• Your tolerance to cocaine.
  • Your individual physical makeup.
Even after the high from cocaine is gone, cocaine remains in your body for some time, and you can test positive on drug tests. The detection window for cocaine in your system depends on the halflife of cocaine and what drug test is used. Estimates of how long cocaine stays in your system based on the type of drug test:
  • Urine test – Cocaine stays in urine up to 4 days
  • Hair test – Cocaine is detectable in hair follicles up to 90 days
  • Blood test – Cocaine is detected in blood up to 2 days
  • Saliva test – Saliva tests can detect cocaine for up to 2 days
These are general estimates. It’s possible that the cocaine detection time for an individual could fall below or above these ranges.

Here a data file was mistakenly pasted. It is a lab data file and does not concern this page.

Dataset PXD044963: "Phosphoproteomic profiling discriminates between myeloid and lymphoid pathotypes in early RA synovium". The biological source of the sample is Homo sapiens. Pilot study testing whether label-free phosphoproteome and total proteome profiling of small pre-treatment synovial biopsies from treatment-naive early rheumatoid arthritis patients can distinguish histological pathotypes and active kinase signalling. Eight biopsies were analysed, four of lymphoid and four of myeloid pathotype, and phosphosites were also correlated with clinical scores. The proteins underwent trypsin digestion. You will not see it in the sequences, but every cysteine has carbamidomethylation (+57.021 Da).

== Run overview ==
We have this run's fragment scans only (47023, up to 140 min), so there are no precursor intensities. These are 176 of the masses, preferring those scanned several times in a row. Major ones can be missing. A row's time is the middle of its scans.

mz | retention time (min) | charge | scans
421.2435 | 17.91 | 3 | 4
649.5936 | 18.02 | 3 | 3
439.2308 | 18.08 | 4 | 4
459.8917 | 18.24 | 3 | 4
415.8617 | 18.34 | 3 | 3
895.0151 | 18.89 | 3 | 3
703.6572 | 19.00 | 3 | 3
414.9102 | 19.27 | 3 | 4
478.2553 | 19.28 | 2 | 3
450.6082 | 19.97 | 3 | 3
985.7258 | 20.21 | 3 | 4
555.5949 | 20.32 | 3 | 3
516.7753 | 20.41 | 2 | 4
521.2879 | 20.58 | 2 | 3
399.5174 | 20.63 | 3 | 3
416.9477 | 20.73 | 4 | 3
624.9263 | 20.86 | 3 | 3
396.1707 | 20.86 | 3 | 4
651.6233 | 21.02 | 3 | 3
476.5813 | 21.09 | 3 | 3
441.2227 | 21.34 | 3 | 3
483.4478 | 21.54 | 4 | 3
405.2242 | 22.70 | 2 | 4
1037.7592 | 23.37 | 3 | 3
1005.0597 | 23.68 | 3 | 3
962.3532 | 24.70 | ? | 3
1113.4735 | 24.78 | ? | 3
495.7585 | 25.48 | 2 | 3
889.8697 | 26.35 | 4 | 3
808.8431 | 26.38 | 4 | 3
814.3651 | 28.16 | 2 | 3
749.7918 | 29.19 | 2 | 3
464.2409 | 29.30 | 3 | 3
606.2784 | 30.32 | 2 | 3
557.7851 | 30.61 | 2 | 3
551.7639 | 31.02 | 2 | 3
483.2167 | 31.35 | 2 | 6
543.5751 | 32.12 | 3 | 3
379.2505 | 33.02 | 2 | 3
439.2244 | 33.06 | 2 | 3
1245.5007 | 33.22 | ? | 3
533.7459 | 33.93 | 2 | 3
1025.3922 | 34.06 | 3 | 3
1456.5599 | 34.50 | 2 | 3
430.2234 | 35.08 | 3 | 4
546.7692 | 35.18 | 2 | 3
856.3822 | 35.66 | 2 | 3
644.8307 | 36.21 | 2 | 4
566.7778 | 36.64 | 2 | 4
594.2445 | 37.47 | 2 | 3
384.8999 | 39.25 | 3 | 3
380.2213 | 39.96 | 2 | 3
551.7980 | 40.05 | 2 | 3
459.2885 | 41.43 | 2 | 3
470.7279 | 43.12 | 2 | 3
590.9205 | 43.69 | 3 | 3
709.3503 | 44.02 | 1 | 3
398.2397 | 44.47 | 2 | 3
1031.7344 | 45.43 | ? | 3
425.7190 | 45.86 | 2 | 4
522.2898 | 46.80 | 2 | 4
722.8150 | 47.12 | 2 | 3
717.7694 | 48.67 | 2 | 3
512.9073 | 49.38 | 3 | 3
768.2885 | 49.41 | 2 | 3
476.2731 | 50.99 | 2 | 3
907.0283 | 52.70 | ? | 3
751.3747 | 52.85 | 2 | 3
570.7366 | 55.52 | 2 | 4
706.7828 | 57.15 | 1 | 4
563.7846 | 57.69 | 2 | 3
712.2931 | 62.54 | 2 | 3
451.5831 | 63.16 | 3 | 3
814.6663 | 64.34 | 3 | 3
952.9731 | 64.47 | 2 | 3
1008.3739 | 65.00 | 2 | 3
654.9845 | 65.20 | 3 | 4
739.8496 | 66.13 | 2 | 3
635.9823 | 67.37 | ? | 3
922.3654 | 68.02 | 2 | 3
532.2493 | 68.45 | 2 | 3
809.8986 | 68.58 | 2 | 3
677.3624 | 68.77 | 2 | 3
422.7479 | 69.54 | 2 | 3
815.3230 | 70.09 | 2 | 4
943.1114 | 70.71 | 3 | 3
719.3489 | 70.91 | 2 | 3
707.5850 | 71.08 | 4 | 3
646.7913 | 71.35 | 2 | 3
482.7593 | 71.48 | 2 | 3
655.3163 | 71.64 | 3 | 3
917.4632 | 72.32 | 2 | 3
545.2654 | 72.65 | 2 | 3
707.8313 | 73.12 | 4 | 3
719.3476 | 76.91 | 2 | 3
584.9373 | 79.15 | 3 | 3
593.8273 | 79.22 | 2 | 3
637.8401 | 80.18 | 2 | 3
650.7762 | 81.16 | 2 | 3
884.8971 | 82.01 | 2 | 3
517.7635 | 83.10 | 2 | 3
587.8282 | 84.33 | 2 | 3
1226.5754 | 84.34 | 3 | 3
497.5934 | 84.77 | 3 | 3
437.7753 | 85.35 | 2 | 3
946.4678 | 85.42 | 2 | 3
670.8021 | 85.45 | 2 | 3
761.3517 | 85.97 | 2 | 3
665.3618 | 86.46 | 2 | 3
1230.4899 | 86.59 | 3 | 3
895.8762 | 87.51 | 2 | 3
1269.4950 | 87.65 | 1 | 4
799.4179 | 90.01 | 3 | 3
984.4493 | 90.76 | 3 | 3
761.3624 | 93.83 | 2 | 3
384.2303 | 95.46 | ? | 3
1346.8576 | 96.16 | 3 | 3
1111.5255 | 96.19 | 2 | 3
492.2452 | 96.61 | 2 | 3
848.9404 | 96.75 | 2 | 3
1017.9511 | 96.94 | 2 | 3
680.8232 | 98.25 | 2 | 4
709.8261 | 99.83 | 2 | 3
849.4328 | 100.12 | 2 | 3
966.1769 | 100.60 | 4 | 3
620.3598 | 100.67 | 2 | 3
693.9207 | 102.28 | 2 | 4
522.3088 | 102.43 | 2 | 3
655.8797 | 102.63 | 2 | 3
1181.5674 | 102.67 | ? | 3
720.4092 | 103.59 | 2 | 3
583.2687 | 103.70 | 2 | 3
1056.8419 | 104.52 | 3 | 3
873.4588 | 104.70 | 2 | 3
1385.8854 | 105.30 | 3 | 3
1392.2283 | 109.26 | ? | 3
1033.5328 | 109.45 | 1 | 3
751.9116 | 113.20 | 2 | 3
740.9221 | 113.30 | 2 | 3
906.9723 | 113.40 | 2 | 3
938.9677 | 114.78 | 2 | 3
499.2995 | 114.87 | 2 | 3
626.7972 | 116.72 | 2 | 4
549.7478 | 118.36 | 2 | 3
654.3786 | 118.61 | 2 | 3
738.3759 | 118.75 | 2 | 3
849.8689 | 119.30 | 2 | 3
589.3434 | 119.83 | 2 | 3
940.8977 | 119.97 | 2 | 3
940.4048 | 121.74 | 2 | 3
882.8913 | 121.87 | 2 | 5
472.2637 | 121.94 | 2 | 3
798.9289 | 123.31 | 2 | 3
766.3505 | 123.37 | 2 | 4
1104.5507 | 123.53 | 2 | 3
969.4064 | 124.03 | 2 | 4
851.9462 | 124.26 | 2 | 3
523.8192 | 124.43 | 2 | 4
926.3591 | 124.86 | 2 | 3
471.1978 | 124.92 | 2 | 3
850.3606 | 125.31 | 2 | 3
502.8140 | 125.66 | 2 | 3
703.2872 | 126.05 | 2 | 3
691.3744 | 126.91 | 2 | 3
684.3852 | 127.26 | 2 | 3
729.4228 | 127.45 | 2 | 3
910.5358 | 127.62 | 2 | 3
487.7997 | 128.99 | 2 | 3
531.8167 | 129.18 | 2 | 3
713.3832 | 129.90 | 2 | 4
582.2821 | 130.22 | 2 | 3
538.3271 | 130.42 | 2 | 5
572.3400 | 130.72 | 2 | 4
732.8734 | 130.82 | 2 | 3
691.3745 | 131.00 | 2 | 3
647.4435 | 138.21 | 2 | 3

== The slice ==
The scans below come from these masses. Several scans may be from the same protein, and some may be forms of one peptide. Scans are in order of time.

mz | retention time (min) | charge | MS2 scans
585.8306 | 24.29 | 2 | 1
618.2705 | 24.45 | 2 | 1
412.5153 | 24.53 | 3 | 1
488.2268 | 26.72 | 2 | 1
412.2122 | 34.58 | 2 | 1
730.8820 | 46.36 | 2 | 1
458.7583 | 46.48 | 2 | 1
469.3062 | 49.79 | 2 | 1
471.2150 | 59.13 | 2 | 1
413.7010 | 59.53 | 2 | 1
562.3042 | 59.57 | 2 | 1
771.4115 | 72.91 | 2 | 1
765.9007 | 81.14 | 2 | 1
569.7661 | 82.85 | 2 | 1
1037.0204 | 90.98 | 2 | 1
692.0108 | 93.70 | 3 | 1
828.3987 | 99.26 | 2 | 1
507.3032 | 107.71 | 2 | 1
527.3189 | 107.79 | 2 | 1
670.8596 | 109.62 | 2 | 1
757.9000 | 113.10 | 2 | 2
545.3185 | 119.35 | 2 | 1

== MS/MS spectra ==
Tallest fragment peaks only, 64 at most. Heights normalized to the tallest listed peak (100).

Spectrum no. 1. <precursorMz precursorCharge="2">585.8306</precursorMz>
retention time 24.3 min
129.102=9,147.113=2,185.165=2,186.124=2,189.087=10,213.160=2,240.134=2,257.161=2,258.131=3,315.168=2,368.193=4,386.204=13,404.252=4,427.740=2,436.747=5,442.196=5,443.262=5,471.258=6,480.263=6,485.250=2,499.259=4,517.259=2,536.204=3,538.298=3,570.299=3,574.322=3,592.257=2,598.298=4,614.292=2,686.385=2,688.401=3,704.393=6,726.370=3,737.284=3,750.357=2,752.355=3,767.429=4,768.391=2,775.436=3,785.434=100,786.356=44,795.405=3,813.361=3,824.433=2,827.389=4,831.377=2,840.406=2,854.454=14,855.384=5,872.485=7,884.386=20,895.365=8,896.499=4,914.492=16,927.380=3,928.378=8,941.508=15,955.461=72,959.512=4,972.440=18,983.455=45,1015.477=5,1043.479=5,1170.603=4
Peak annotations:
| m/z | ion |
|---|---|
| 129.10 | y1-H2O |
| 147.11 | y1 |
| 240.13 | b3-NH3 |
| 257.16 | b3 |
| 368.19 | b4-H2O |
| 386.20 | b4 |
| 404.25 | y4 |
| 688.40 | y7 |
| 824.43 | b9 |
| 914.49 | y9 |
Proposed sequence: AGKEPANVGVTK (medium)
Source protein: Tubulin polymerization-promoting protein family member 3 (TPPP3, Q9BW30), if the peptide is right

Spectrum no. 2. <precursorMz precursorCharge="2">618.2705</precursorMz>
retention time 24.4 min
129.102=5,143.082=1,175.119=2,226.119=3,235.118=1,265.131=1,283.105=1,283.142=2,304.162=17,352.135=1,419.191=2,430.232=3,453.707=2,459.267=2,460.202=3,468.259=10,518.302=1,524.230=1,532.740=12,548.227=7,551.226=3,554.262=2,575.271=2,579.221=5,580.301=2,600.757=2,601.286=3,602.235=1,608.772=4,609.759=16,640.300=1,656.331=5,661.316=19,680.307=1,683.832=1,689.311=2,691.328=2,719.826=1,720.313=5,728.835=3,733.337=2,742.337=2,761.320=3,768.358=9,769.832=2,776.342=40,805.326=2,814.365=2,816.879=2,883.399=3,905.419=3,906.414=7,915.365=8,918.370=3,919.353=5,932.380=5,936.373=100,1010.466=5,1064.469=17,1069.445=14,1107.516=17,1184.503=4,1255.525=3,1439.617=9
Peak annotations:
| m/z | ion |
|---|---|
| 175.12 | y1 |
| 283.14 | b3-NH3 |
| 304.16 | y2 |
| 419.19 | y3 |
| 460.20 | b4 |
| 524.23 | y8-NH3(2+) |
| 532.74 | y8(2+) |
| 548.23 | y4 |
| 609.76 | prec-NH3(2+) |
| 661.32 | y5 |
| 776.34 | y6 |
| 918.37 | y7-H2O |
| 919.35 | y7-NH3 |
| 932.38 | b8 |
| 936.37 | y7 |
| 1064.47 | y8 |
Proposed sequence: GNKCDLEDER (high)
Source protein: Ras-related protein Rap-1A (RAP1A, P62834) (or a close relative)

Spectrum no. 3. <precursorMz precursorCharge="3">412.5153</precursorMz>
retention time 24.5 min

How Is Cocaine Made?

Cocaine is made by harvesting and soaking the leaves of the coca plant in a solvent such as gasoline. The leaves are drained, dried, and dissolved. Then the substance needed to make cocaine is extracted from it and made into powder or crystalized into dried bricks for crack cocaine crystals. Once cocaine gets into the hands of illicit drug manufacturers, they often cut it with various substances like:
  • Talcum powder
  • Baking soda
  • Corn starch
  • Flour
  • Amphetamine
  • Heroin
  • Baby powder
  • Ammonia
  • Fentanyl
It is rare that you’re getting “pure cocaine” when you buy it off the streets. It’s almost always cut with a household substance so the drug dealers can make more money or another addictive substance (ex. heroin), to keep you coming back for more.

Street Names for Cocaine

Cocaine goes by several names on the streets. These include:

  • Flake
  • Nose candy
  • Coke
  • Coca
  • White powder
  • Blow
  • Soda Cot
  • Snow
  • Line